10 GREATEST MOMENTS IN AUSTRALIAN CINEMATOGRAPHY


The Australian Cinematographers Society will celebrate a year of creative ingenuity at its 44th Annual National Awards for Cinematography ceremony in Hobart this year.
LET’S WIND THE CLOCK BACK…

In 2012, to commemorate the release of the ‘The Shadowcatchers’ SBS Film sought the guidance of the book’s author, Martha Ansara, and Heidi Tobin, assistant editor of the Society’s publication, Australian Cinematographer, to help compile a list of the 10 greatest moments in Australian cinematographic history.

1896 – THE MELBOURNE CUP IS CAPTURED ON FILM
Assisted by Australian Walter Barnett, Lumiere camera operator Maurice Sestier filmed ten 60-second reels chronicling Cup day from the arrival of crowds to the winner, Newhaven, being presented the trophy. The six surviving reels were returned from the Cinémathéque Française to Australia in 1969.

1906 – THE STORY OF THE KELLY GANG
No less than three cinematographers - Millard Johnson, Orrie Perry and Reg Perry – were employed on Charles Tait’s landmark film, considered to be the earliest feature length film and famous for its iconic image of the legendary bush-ranger making his last stand. The immersive experience provided by the crowded frame – policemen retreat, guns blazing, as Kelly grows in stature from the rear of the image to the foreground - indicates the trio had a profound grasp of the power wielded by their camera.

1913 – BERT IVES APPOINTED OFFICIAL COMMONWEALTH GOVERNMENT CINEMATOGRAPHER 

ass1Queensland-born cameraman Bert Ives would become the primary visual diarist during a period of incredible national growth in his role as the Commonwealth Government’s official cinematographer. For 26 years, Ives captured the changing face of our cities and the ongoing struggle of the people who tended our land. His 1932 film This is Australia provides an invaluable snapshot of Sydney and its vibrant beach-going culture of the day.

The 1930s – GEORGE HEATH AND HIS ‘LIGHT CONSCIOUS’ WORK FOR CINESOUND

Profiled in Perth’s Western Mail newspaper on November 25, 1937, Cinesound’s in-house cameraman George Heath said, “Light is the medium with which the photographic artist fashions his pictures.” Australian audiences had never seen their favourite stars (Elaine Hamill, Helen Twelvetrees, Shirley Anne Richards) look so beautiful as when Heath manipulated shadows and textures on the 16 Cinesound features he shot.

ass21942 – DAMIEN PARER’S KOKODA FRONT LINE
Melbourne-born Parer was official movie photographer for the Australian Imperial Force and had already seen action aboard the HMAS Sydney and in Libya, Greece and Syria by the time he joined Australian troops in the jungles of Papua New Guinea. Using the now iconic Eyemo camera, his footage would win its director, Ken G Hall, an Academy Award. Parer was killed in action soon after, but his legacy is seen in the documentaries of John Pilger and in the work of our warzone news-cameramen worldwide.


1946 – TECHNICAL INNOVATION THAT WOULD CHANGE CINEMATOGRAPHY WORLDWIDE
One of the most influential inventions in over a century of film-making has been the fluid tripod head by Australian Eric Miller, who patented his first prototype in 1946. The cumbersome gear-driven camera-mounts of old all but disappeared with the arrival of Miller’s operator-friendly device, that allowed for fluid tilts and pans. Decades later, Australian Peter Hannan would be at the forefront of industry innovation when, with co-horts Richard Loncraine and Laurie Frost, he invented the camera crane known as Hot Head; the trio would win a technical Oscar in 2006 for their breakthrough.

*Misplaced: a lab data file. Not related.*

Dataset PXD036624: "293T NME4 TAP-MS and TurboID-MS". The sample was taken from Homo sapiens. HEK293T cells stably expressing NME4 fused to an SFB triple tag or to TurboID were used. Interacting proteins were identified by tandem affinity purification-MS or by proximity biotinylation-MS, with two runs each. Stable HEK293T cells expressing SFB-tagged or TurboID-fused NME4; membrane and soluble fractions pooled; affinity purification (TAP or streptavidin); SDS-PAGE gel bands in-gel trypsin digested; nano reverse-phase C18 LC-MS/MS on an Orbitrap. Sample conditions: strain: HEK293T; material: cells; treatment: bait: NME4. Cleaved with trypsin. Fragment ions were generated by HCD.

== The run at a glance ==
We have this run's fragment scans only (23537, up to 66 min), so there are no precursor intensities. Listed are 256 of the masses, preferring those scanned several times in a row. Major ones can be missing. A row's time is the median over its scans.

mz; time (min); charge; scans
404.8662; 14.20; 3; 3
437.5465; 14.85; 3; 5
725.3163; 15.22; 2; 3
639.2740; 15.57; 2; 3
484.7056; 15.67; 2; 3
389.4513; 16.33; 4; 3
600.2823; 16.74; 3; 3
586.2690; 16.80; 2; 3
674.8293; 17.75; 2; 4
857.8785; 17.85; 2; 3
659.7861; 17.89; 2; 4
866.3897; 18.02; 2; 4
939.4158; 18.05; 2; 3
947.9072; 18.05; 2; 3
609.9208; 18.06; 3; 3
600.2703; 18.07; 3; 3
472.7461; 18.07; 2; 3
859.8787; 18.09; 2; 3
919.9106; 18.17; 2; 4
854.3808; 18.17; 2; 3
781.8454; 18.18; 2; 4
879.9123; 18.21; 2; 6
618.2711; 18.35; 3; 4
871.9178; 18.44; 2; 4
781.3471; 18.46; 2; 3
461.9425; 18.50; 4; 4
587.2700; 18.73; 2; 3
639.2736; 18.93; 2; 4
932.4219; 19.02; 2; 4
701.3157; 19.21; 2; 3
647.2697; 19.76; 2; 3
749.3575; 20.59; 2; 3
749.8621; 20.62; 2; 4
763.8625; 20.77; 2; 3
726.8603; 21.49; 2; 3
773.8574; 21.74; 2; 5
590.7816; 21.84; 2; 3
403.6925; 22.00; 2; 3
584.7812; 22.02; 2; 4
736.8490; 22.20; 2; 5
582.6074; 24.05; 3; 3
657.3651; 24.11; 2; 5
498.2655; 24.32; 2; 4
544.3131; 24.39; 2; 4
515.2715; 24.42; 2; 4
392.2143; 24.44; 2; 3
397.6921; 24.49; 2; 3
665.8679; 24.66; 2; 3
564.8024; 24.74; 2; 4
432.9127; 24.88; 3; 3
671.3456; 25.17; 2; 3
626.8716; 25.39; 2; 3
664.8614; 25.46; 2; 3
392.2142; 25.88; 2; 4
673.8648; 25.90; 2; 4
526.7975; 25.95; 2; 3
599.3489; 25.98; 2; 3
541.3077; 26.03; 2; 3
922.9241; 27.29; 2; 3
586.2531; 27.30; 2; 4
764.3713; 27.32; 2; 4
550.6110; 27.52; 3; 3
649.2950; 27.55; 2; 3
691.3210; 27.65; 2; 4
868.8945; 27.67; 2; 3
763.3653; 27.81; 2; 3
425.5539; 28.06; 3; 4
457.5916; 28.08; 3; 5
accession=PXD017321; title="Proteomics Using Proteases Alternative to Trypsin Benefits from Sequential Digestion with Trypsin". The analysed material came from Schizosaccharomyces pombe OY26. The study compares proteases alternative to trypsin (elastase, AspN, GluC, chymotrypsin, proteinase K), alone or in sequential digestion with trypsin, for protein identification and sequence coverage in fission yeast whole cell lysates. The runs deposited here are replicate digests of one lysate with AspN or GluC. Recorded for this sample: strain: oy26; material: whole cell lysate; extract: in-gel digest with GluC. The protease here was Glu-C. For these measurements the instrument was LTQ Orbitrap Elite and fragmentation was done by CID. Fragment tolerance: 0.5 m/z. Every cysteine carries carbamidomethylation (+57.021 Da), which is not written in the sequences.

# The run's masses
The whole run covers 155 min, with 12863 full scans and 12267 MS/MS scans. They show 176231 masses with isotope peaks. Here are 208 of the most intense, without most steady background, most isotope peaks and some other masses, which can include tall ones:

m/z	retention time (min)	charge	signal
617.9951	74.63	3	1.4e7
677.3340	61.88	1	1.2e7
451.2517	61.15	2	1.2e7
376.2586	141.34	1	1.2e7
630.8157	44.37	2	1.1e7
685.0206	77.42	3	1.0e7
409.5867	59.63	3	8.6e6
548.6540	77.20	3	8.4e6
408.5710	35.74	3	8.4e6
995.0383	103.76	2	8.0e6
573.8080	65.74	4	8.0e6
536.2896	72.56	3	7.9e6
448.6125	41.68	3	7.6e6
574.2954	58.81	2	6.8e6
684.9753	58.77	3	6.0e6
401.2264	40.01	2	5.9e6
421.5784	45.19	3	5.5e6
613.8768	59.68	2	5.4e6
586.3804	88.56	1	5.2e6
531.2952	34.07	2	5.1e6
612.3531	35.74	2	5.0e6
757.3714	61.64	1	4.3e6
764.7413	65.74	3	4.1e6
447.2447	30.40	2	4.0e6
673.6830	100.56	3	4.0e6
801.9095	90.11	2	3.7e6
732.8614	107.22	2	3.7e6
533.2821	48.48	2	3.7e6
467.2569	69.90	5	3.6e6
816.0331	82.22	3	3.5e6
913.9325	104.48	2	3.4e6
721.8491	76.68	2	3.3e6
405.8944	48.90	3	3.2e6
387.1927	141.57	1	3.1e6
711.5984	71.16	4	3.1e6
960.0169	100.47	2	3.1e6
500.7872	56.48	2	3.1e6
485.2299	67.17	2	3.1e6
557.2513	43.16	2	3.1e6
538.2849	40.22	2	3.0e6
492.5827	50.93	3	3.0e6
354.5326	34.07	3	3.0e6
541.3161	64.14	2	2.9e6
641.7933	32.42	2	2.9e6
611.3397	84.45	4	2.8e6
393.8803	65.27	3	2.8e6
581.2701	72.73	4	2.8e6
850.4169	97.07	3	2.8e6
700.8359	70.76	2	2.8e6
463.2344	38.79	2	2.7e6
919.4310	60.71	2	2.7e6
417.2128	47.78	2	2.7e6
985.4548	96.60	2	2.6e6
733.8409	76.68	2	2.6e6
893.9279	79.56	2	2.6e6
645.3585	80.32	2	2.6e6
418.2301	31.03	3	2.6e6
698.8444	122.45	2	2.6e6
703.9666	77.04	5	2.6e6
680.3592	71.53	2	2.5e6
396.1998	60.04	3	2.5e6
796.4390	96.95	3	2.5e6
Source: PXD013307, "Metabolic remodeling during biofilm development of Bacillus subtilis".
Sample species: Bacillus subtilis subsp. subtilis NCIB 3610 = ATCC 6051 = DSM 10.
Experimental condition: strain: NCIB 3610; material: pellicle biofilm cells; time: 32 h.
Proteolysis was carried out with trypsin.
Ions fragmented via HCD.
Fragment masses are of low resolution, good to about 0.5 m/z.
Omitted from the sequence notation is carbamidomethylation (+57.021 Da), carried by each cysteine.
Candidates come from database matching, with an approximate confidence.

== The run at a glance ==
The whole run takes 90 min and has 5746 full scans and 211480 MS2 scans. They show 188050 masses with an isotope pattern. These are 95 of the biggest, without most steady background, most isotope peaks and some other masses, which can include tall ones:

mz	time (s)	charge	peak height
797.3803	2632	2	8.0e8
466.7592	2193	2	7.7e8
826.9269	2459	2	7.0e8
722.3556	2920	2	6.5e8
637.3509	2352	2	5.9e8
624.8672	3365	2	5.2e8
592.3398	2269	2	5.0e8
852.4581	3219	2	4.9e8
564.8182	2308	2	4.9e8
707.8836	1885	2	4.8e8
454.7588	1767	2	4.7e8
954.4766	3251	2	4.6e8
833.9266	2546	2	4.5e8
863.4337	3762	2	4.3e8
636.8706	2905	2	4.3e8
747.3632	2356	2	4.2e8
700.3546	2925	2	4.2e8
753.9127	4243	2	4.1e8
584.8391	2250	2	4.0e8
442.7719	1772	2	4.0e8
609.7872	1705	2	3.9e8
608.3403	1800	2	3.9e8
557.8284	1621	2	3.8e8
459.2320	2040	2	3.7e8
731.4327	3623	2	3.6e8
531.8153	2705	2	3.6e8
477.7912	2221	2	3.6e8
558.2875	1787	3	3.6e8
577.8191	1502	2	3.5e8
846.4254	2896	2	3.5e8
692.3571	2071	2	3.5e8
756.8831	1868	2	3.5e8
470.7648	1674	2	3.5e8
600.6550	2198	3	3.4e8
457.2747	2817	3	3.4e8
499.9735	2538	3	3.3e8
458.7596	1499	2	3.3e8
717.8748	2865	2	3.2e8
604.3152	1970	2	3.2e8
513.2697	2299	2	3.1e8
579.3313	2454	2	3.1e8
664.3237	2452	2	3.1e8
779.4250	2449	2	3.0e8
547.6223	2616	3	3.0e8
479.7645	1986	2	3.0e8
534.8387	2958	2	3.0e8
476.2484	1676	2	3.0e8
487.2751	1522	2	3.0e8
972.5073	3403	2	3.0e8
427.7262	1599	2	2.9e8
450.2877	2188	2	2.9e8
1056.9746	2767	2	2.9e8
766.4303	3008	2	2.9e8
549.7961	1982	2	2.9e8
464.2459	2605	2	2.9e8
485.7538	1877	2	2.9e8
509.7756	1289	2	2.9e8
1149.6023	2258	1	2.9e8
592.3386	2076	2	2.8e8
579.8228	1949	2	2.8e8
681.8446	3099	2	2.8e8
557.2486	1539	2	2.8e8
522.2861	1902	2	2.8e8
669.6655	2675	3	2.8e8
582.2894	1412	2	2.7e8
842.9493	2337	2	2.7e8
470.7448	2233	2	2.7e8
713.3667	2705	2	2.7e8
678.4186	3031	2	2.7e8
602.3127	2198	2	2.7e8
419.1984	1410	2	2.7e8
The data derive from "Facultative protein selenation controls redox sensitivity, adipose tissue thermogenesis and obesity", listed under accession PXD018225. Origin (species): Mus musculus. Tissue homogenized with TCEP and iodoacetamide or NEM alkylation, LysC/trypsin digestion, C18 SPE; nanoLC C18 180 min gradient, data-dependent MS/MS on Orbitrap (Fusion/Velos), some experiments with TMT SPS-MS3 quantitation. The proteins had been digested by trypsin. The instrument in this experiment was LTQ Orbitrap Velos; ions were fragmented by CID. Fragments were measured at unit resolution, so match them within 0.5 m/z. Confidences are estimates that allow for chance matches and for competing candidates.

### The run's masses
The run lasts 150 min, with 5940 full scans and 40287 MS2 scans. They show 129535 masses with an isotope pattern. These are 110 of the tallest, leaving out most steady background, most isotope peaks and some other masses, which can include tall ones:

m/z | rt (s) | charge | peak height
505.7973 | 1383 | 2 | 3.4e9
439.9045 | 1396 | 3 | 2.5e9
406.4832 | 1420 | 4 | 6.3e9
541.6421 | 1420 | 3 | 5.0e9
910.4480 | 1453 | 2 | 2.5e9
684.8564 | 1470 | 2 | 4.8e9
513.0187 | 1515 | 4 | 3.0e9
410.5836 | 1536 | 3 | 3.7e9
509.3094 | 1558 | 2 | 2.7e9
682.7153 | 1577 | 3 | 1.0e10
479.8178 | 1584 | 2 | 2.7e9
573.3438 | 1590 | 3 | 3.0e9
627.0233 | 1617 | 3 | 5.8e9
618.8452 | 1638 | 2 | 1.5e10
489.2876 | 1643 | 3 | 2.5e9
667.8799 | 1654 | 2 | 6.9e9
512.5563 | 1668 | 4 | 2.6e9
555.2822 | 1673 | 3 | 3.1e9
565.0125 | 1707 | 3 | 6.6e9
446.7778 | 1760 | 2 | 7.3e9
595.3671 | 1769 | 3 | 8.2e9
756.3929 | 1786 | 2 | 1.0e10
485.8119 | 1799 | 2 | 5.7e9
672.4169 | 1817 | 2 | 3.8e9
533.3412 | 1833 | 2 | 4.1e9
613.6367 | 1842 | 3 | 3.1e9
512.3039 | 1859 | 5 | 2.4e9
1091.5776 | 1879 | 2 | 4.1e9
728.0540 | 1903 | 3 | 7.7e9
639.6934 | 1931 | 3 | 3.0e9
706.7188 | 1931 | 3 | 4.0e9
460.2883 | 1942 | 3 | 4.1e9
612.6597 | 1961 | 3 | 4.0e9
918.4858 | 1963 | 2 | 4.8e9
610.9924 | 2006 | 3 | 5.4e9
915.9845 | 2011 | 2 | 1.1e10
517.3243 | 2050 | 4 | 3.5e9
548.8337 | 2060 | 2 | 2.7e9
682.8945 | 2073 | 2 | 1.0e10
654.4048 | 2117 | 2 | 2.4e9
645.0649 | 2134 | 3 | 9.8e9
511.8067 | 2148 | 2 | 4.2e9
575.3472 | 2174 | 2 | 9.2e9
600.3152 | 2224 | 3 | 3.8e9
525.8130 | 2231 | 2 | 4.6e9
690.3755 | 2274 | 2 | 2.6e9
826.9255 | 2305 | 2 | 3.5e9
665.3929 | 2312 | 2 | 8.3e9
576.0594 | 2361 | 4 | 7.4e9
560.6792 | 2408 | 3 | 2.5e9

1952 – REG PEARSE AND THE NEO-REALISM OF MIKE AND STEFANI
In April of 1949, cameraman Reg Pearse accompanied director Maslyn Williams to the refugee camp at Lepheim, Bavaria, to begin filming the dramatised documentary, Mike and Stefani. Pearse’s dark shadows and stark daylight scenes ensured his director’s intent – to expose the truth and consequence of the nation’s immigration policies – was achieved. Finally released in 1953, it found favour with critics (The Sydney Morning Herald said, “...the most grown-up and craftsmanlike film ever made by Australians”) but was not embraced by moviegoers.

1975 – BURTON AND BOYD CONQUER EUROPE
Few films have come to represent the Australian film renaissance period of the 1970’s more than Sunday Too Far Away and Picnic at Hanging Rock. And few local films have ever exhibited the skill of their respective DOP’s. Sunday’s... Geoff Burton became the toast of Cannes when the film wowed attendees; Picnic’s... Russell Boyd would collect a BAFTA Award. Both parlayed their success into international careers whilst still servicing their home-grown industry; their combined filmographies include Gallipoli, The Chain Reaction, Phar Lap, The Year of Living Dangerously, Storm Boy, Stir and The Year My Voice Broke.

1991 – AUSTRALIAN CAMERA DUO FRAME IMAX BLOCKBUSTER 

assUnder the guidance of fellow Australian John Weiley, local DOP’s Malcolm Ludgate and Tom Cowan capture incredible 15/70 film images of the icy world of Antarctica for what would become the most successful IMAX release in the formats history (US$40million in North America alone). Weiley and Cowan were rewarded with a project much closer to home and heart in 1996 – IMAX’s epic outback travelogue, Wild Australia.

2001 – OSCAR GLORY FOR TWO AUSTRALIAN DOP’S
Industry icon Donald McAlpine (Don’s Party; The Getting of Wisdom; Breaker Morant) would see his Oscar for Moulin Rouge slip through his fingers and into the arms of ‘youngster’ Andrew Lesnie (The Delinquents; Babe; Doing Time for Patsy Cline) for his work on The Lord of The Rings: The Fellowship of the Ring.